Douglas MacArthur (1880-1964) was a US Army general, famous for his roles as a battlefield commander during World War II and the Korean War. Born in Little Rock, Arkansas, MacArthur was the son of a decorated Civil War colonel and was raised on military bases. In his teens, he received a military education in Texas, then as a cadet at West Point. MacArthur was an infantry commander during World War I. He served with distinction, beginning the war as a captain and finishing it as a brigadier general. After World War I MacArthur served as superintendent of West Point then as field marshal of the fledging Philippines Army. He is perhaps best known for leading a stoic but unsuccessful defence of the Philippines against Japanese invasion in 1941-42, declaring on his retreat from the islands that “I shall return”. MacArthur was the supreme commander of the US war effort in the Pacific and later oversaw the Japanese surrender and the occupation of Japan.
When South Korea was invaded by North Korea in 1950 MacArthur, by now aged 70, was appointed commander of the United Nations coalition forces. He oversaw the amphibious invasion at Inchon in September 1950 and the capture of Pyongyang the following month. MacArthur became enormously popular with the American public, however, he had a difficult working relationship with civilian leaders. President Harry Truman considered MacArthur a glory-seeking egomaniac, describing him at one point as “God’s right hand man”. While Truman was eager to avoid a full-scale war with communist China, MacArthur spoke openly of his wish for such a conflict – including, if necessary, the use of nuclear weapons. MacArthur made public comments on the war that were politically insensitive and extended beyond his authority as a military commander. In April 1951, it emerged that MacArthur had communicated with members of the US Congress and criticised Truman’s handling of the war effort. Truman responded by dismissing MacArthur and ordering his recall to the US. The sacking of MacArthur, who was still popular with the public, proved controversial for Truman and his administration. It contributed to Truman’s decision to retire from the presidency in 1952.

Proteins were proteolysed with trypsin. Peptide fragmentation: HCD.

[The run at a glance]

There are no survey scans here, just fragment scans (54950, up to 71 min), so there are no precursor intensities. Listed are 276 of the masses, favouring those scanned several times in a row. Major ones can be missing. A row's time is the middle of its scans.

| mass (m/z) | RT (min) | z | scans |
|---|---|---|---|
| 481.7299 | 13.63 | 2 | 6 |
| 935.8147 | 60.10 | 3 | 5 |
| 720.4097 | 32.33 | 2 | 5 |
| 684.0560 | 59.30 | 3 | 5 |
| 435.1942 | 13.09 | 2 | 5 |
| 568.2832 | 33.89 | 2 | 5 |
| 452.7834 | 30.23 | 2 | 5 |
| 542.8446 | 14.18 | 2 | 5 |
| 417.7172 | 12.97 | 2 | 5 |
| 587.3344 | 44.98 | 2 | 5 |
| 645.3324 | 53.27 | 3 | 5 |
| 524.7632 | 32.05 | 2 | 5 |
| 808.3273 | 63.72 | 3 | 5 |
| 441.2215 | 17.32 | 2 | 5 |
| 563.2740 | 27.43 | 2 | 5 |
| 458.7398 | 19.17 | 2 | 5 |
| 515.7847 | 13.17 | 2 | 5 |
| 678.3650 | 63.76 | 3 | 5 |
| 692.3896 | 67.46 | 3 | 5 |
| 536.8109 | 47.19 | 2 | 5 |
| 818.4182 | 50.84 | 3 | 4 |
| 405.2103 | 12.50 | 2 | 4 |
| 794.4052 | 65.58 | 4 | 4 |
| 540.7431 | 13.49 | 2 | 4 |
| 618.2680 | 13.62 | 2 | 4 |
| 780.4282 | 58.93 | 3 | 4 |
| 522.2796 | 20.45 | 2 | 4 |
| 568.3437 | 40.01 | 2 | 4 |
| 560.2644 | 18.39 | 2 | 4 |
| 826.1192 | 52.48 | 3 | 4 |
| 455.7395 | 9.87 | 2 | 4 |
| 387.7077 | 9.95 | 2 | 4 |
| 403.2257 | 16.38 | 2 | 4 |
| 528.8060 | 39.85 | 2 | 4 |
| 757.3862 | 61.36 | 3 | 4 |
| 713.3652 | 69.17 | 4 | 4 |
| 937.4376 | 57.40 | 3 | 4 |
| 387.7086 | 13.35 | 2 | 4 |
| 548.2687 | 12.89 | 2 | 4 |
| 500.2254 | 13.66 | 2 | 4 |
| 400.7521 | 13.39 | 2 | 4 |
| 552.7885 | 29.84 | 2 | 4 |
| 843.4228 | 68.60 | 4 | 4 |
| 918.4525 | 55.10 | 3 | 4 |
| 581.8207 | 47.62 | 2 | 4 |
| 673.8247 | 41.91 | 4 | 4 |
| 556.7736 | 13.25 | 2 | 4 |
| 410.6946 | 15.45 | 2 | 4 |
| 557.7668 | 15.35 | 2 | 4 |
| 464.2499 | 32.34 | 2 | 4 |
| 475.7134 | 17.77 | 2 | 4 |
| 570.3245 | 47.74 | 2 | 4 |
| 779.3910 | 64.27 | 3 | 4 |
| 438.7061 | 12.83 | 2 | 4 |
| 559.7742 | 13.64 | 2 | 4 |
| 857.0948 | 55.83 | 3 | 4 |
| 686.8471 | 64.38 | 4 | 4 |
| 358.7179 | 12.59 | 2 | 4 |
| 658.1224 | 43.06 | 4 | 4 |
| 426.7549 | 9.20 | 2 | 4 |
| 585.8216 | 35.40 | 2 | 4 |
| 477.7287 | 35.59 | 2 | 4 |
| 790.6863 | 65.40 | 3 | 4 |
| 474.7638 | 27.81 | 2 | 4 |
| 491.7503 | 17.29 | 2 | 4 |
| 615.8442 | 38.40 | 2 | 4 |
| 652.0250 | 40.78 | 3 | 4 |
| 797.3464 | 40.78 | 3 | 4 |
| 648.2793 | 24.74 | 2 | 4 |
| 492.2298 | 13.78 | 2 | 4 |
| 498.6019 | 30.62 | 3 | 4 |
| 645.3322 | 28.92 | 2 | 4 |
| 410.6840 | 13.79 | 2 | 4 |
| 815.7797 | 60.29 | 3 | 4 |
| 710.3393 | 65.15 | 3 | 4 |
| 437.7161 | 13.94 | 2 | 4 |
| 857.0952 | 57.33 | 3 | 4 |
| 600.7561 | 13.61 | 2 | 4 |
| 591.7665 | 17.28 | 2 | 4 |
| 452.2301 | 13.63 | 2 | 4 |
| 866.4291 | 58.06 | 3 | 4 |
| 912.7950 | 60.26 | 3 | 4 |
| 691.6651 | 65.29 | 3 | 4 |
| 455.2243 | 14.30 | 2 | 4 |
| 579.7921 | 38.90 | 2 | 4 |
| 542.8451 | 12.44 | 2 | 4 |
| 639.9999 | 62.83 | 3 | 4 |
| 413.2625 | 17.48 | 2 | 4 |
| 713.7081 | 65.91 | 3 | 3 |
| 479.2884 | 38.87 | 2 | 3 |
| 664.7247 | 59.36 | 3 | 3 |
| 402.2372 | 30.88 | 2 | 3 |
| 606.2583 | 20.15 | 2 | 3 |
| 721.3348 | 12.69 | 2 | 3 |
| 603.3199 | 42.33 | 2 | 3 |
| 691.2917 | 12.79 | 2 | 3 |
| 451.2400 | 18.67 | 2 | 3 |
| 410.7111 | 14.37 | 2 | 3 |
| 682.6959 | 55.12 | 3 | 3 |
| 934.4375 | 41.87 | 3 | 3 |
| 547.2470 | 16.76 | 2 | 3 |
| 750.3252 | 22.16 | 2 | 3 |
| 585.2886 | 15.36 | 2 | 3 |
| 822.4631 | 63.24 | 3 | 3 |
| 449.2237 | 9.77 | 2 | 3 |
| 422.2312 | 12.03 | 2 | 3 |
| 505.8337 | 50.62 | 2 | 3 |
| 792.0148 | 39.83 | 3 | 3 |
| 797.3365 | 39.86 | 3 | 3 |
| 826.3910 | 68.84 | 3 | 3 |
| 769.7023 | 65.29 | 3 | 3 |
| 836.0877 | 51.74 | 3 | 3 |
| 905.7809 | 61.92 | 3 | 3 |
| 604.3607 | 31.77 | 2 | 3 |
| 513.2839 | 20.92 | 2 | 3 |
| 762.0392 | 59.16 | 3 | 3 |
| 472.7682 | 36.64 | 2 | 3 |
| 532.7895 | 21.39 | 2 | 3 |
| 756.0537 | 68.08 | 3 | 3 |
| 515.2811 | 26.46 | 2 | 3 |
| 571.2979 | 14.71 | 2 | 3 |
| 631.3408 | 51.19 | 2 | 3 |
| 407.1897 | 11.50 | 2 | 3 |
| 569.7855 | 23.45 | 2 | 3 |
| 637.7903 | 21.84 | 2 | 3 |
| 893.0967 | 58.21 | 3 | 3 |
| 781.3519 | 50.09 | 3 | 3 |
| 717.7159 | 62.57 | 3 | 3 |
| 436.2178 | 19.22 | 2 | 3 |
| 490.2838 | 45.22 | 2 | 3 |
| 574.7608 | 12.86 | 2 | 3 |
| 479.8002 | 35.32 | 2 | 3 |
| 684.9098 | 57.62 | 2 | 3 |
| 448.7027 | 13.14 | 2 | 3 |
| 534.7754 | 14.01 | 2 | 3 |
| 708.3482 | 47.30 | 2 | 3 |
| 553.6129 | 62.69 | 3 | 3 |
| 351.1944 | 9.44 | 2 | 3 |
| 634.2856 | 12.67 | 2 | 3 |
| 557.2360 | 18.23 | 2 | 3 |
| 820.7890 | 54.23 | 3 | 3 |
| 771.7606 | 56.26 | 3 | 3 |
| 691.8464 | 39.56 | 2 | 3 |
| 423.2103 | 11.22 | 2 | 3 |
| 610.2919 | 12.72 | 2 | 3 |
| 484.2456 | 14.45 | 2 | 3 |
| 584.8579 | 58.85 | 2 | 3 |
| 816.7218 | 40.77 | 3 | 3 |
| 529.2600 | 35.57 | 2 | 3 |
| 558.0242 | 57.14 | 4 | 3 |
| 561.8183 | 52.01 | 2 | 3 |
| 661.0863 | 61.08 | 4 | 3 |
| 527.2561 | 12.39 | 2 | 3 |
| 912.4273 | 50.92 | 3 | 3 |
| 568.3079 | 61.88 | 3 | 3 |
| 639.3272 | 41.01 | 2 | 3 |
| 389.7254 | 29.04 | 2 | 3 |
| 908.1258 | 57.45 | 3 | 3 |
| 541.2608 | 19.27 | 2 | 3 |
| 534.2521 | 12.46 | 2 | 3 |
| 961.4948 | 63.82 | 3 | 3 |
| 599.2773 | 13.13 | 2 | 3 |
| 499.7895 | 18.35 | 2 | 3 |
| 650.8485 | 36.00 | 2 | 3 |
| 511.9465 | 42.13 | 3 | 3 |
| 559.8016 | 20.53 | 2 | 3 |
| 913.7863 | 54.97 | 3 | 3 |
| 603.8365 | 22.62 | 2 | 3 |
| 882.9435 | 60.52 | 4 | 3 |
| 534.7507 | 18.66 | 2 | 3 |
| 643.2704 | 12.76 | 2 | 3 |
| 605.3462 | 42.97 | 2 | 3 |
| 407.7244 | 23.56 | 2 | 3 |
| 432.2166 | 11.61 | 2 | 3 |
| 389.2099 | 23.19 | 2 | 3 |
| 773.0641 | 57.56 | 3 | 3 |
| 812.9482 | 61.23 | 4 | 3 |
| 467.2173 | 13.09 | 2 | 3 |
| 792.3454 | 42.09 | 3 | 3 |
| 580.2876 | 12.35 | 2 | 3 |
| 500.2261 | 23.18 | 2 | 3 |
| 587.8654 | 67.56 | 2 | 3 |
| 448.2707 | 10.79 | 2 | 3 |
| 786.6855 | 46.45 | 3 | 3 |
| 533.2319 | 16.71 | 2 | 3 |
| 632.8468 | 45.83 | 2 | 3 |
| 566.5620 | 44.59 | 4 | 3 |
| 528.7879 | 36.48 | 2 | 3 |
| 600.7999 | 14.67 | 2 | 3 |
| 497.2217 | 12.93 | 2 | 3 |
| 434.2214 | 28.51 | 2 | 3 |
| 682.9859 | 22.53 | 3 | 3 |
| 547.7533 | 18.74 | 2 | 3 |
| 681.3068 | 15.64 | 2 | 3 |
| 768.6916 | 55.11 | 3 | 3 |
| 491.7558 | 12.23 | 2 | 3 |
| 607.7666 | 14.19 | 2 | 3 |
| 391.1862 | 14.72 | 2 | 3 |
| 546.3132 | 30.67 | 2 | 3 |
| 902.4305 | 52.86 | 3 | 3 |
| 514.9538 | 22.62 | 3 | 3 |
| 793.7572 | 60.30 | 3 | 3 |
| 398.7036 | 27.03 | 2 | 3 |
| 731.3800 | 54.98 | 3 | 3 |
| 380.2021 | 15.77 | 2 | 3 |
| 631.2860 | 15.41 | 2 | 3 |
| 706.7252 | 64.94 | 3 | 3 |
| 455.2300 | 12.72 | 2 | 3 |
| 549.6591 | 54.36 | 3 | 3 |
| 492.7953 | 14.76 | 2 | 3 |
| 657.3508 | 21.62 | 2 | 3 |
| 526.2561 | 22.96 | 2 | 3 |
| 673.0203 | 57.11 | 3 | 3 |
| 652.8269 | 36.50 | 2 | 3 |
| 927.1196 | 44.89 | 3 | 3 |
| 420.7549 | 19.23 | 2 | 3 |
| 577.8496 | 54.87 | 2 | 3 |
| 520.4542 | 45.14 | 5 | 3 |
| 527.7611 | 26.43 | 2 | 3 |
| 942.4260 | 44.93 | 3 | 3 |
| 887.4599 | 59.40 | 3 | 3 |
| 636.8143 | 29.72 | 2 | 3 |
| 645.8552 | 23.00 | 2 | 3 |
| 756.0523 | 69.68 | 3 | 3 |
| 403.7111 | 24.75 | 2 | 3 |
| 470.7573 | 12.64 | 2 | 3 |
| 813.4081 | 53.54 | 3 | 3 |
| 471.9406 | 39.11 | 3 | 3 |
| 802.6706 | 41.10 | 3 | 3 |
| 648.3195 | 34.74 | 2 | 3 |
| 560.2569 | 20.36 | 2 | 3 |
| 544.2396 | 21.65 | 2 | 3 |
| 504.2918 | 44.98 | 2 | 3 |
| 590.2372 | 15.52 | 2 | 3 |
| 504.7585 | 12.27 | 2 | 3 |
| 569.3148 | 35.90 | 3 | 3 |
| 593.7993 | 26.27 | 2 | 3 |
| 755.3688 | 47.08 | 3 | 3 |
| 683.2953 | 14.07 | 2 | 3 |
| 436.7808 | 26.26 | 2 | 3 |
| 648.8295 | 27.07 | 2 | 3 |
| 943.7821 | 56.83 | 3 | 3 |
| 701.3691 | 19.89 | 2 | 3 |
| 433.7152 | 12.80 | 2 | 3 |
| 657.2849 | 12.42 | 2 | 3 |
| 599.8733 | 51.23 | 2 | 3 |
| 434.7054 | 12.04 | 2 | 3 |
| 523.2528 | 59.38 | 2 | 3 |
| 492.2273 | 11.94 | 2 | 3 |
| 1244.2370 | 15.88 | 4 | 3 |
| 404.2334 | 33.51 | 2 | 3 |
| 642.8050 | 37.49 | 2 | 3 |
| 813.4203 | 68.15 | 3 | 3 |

After his removal MacArthur went into immediate retirement, delivering a farewell address to Congress. He embarked on a speaking tour, where he continued to criticise Truman and his handling of the Korean War. MacArthur declared his willingness to accept the Republican nomination for the 1952 presidential election, however, he refused to campaign for it so was not seriously considered. MacArthur retired to New York City but continued to offer military advice to presidents Eisenhower, Kennedy and Johnson. MacArthur died in April 1964, aged 84, and was given a state funeral. Historians recall him as an outstanding general, chiefly for his strategic leadership during World War II, though his bullish relationship with civilian politicians proved problematic in the nuclear age.
This page was written by Jennifer Llewellyn and Steve Thompson. To reference this page, use the following citation:
J. Llewellyn & S. Thompson, “Douglas MacArthur”, Alpha History, accessed [today’s date], https://alphahistory.com/coldwar/douglas-macarthur/.